They Put The “P” In Power

Fuel cells are like batteries, sort of. Both use chemical reactions to produce electricity. The difference is that when a battery exhausts its reactants, it goes dead. In some cases, you can recharge it, but you typically get less energy back with each recharge. A fuel cell, on the other hand, will make electricity as long as you keep supplying fuel. What kind of fuel? Depends on the cell, but most often it is hydrogen or methanol.

Researchers at the University of Bath, Queen Mary University of London, and the Bristol Robotics Laboratory want to use a different fuel: urine. According to the researchers, that’s one resource we will never deplete. The fuel cell is a type of microbial fuel cell which is nothing new. The breakthrough is that the new cell is relatively inexpensive, using carbon cloth and titanium wire. Titanium isn’t usually something you think of as cheap, until you realize that conventional cells usually use platinum.

Oddly enough, turning urine into power isn’t a unique idea (as you can see in the video below; apparently the guys in Bristol have been thinking about this for a while). For our part, we’ve covered urine power and gunpowder production, so we won’t be surprised to see a lot of wordplay in the comment section of this post.

31 thoughts on “They Put The “P” In Power

  1. Back in the Seventies someone was selling an emergency battery for marine use that one activated by filling it with urine. As I recall the battery was then used to power a beacon of some sort.

    1. That’s more likely to be a liquid-activated battery. All the energy comes from the material in the battery; the urine just forms the electrolyte. It’s a one use item; once the battery is depleted, it can’t be recharged. The benefit is that in the dry state the battery can be stored indefinitely, unlike ordinary cells that have an expiry date.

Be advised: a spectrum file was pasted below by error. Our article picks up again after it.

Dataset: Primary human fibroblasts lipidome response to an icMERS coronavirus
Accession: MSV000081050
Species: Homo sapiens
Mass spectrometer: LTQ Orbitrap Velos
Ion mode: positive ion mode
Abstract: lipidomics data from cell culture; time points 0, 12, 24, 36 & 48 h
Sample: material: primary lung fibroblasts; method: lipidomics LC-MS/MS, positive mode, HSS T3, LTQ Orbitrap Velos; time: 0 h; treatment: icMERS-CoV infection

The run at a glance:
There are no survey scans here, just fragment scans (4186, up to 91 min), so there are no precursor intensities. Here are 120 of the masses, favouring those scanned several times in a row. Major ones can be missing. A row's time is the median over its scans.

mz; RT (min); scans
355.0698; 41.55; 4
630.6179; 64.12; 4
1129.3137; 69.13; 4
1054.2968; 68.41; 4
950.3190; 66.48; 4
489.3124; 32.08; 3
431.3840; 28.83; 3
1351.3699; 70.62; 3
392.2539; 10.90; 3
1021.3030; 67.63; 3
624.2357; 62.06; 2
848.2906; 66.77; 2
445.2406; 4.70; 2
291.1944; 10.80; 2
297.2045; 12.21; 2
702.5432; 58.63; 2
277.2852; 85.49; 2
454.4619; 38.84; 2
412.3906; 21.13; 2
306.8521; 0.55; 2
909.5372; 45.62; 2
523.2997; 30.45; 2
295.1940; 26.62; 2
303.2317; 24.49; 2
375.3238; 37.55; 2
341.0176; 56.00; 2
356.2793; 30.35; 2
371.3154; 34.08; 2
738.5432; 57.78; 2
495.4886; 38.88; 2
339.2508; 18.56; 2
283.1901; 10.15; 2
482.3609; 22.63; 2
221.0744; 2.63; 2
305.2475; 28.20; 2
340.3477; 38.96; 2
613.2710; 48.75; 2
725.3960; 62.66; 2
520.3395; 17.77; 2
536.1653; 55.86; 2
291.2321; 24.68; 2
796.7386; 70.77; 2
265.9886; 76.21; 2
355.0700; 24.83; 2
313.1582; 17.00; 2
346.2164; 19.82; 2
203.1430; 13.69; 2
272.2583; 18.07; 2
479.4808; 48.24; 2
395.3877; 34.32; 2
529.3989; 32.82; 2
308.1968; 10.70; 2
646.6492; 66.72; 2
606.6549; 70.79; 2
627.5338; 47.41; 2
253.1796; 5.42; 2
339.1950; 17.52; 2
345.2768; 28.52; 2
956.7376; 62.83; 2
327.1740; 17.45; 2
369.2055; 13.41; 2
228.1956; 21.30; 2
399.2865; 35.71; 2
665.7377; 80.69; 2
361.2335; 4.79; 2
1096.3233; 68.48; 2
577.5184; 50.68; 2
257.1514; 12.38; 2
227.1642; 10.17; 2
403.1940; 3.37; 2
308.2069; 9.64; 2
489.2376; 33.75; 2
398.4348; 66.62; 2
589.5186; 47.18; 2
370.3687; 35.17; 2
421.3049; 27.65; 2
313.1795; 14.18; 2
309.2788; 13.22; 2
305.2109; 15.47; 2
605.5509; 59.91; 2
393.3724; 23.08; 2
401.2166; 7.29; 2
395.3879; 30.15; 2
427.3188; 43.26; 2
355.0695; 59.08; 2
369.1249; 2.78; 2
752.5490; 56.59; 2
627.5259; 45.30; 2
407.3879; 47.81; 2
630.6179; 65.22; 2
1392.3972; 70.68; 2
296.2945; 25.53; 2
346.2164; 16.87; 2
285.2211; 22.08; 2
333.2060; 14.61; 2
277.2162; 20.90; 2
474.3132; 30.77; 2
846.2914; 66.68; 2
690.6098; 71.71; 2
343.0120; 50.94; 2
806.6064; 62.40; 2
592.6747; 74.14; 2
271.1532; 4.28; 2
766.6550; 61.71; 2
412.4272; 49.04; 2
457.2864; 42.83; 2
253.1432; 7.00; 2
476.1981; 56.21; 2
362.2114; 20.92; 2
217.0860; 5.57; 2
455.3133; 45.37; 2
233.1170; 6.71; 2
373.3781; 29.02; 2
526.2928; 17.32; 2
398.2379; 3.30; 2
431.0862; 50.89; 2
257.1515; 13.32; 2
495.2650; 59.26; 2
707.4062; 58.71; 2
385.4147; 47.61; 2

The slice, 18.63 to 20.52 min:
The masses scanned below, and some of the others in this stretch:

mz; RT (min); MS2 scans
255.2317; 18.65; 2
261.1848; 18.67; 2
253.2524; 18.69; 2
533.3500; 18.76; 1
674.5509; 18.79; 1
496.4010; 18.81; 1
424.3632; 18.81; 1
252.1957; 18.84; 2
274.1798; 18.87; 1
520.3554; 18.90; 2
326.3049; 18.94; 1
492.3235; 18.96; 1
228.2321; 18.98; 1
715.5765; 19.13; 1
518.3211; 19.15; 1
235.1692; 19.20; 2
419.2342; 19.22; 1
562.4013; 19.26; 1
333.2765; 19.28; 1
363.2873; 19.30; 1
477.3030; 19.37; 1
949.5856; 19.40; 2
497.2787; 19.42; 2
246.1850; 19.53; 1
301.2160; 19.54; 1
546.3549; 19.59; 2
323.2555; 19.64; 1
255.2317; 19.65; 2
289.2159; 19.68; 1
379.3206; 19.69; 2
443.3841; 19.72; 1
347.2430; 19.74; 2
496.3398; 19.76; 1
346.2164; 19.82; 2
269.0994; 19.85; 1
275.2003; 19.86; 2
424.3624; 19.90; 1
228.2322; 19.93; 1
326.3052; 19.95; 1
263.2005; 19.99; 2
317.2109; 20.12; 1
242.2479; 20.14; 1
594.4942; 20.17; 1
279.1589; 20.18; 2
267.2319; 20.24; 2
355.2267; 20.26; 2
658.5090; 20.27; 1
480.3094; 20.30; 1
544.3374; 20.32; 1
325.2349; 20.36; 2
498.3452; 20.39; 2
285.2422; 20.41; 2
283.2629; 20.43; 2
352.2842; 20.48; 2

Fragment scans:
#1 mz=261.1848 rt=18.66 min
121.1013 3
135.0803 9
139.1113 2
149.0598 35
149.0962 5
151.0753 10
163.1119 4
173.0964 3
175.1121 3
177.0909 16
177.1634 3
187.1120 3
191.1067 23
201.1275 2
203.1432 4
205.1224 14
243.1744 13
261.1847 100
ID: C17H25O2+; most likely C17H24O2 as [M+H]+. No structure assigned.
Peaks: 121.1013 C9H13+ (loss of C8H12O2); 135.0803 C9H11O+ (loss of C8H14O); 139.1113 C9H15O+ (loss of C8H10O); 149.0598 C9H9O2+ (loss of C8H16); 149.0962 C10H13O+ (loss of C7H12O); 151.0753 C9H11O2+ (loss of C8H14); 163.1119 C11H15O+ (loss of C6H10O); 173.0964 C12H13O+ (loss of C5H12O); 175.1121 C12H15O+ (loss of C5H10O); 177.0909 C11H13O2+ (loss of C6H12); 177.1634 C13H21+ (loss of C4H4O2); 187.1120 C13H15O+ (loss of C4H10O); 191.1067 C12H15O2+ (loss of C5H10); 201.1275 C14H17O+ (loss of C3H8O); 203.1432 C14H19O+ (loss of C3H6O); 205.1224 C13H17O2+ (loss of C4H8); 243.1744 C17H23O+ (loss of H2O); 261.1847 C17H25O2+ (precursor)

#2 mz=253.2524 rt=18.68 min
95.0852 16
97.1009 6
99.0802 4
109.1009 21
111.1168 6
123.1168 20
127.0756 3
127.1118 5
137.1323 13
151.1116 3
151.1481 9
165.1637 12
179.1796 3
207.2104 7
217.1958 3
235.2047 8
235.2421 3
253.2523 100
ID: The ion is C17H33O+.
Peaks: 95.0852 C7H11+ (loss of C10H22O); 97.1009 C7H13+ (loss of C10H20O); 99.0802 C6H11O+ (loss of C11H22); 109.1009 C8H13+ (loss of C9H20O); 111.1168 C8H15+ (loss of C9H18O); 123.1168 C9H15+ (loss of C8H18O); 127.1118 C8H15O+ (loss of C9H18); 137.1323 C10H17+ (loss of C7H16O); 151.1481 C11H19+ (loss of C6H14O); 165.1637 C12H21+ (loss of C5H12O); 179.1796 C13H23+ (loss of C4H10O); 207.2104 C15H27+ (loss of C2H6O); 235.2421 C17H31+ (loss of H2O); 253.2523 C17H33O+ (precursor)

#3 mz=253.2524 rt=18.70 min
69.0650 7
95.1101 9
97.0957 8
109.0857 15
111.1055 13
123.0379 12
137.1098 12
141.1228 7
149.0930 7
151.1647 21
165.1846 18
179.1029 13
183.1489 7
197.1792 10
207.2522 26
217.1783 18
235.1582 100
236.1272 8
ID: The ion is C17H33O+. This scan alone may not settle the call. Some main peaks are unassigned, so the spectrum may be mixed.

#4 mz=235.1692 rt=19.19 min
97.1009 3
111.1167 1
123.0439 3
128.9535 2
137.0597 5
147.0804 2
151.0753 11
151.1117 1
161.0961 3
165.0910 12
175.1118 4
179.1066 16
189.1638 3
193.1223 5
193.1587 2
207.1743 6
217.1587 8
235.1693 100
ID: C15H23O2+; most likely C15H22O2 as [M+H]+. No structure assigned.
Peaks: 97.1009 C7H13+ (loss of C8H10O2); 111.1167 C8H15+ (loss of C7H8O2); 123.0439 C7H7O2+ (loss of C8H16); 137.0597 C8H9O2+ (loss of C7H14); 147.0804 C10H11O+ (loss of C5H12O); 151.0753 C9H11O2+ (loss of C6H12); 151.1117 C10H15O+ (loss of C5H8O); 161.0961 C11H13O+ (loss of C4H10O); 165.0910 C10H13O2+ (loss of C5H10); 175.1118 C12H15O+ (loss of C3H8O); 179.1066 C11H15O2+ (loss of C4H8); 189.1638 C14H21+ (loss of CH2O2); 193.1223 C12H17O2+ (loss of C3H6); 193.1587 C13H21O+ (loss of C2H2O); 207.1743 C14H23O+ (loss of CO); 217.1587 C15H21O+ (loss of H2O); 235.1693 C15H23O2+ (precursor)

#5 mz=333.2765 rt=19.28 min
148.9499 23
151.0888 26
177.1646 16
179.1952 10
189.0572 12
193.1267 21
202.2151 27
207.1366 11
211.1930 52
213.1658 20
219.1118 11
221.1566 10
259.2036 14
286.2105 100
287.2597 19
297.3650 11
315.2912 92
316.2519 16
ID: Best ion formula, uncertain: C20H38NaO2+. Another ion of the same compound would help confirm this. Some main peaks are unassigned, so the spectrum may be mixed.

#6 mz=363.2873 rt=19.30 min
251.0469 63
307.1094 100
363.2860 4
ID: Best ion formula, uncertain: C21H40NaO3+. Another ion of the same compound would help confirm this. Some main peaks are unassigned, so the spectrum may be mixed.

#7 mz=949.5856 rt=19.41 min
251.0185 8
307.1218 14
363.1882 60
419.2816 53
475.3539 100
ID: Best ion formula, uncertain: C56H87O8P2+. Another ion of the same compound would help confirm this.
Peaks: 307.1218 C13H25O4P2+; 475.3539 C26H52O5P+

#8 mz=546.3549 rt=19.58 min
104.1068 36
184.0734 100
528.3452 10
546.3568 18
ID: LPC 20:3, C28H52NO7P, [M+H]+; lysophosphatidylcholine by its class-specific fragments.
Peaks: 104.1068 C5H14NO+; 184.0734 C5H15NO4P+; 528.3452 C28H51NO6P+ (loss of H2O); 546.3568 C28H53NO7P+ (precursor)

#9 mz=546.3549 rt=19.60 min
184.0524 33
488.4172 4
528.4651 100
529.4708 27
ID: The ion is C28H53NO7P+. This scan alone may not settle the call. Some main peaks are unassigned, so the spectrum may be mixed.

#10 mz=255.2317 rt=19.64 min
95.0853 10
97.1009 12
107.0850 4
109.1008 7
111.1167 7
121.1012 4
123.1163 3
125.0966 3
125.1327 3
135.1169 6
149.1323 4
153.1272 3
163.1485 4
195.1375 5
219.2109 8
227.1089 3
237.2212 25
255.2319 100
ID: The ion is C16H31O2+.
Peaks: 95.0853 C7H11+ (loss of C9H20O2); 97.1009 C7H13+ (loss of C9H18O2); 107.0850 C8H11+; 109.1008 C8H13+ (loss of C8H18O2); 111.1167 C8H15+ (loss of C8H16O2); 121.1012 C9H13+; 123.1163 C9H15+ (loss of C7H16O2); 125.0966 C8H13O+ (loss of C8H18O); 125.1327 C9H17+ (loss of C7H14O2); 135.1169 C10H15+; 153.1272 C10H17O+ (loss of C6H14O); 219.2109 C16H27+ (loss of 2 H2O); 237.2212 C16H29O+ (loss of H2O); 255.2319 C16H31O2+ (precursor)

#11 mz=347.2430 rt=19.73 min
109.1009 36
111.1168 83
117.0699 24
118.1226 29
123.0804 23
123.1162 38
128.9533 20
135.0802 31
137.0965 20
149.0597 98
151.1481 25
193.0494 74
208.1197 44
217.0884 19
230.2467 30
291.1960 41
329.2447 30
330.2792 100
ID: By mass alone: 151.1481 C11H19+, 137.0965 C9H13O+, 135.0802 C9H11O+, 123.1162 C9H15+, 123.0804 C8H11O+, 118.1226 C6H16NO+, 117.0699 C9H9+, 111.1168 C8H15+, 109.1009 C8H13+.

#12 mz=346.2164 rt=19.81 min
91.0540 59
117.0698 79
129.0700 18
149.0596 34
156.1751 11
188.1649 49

1. This article is referring to a fuel cell, which should be much more sustainable than a lemon-type battery. The lemon-type battery would require eventual replacing of the electrodes as well as the lemon, correct? Whereas in a fuel cell, the only thing needed for a recharge is more fuel.

      1. Correct – the energy in that system comes from the metals in the electrodes. The lemon juice/urine is just an electrolyte; it provides a medium for ions to move in but doesn’t actually supply any energy.

  2. What has it been, since maybe around 2000 when the military industrial complex was promising a belt sized fuel cell(methanol) with a lithium rechargeable pack for surge loads? I believe they even hod the US aviation rules changed to accommodate them with the world following suite as usually happens with these regulations.
    I love solar but living remote I would delight in knowing I could reliably run my stuff from a few hoarded jugs of methanol, or pee for that matter using an inexpensive fuel cell. Why are affordable fuel culls around the corner like fusion or a Mars mission? Once we get them I also want cheap, low power budget reliable small antenna internet, and why not rocket packs which run on water…

  3. The first references to fuel cells appeared in 1838 and they have been tomorrow’s battery ever since. I like using them as an example of just how long it sometimes takes a “new and revolutionary” technology to move from lab to market when discussing nuclear fusion.

  4. 2 questions:
    1 where do I get the files, to build one myself?
    2 who has a sample of the bacteria needed for that?
    seriously, you can not make that article, without proving some useful links.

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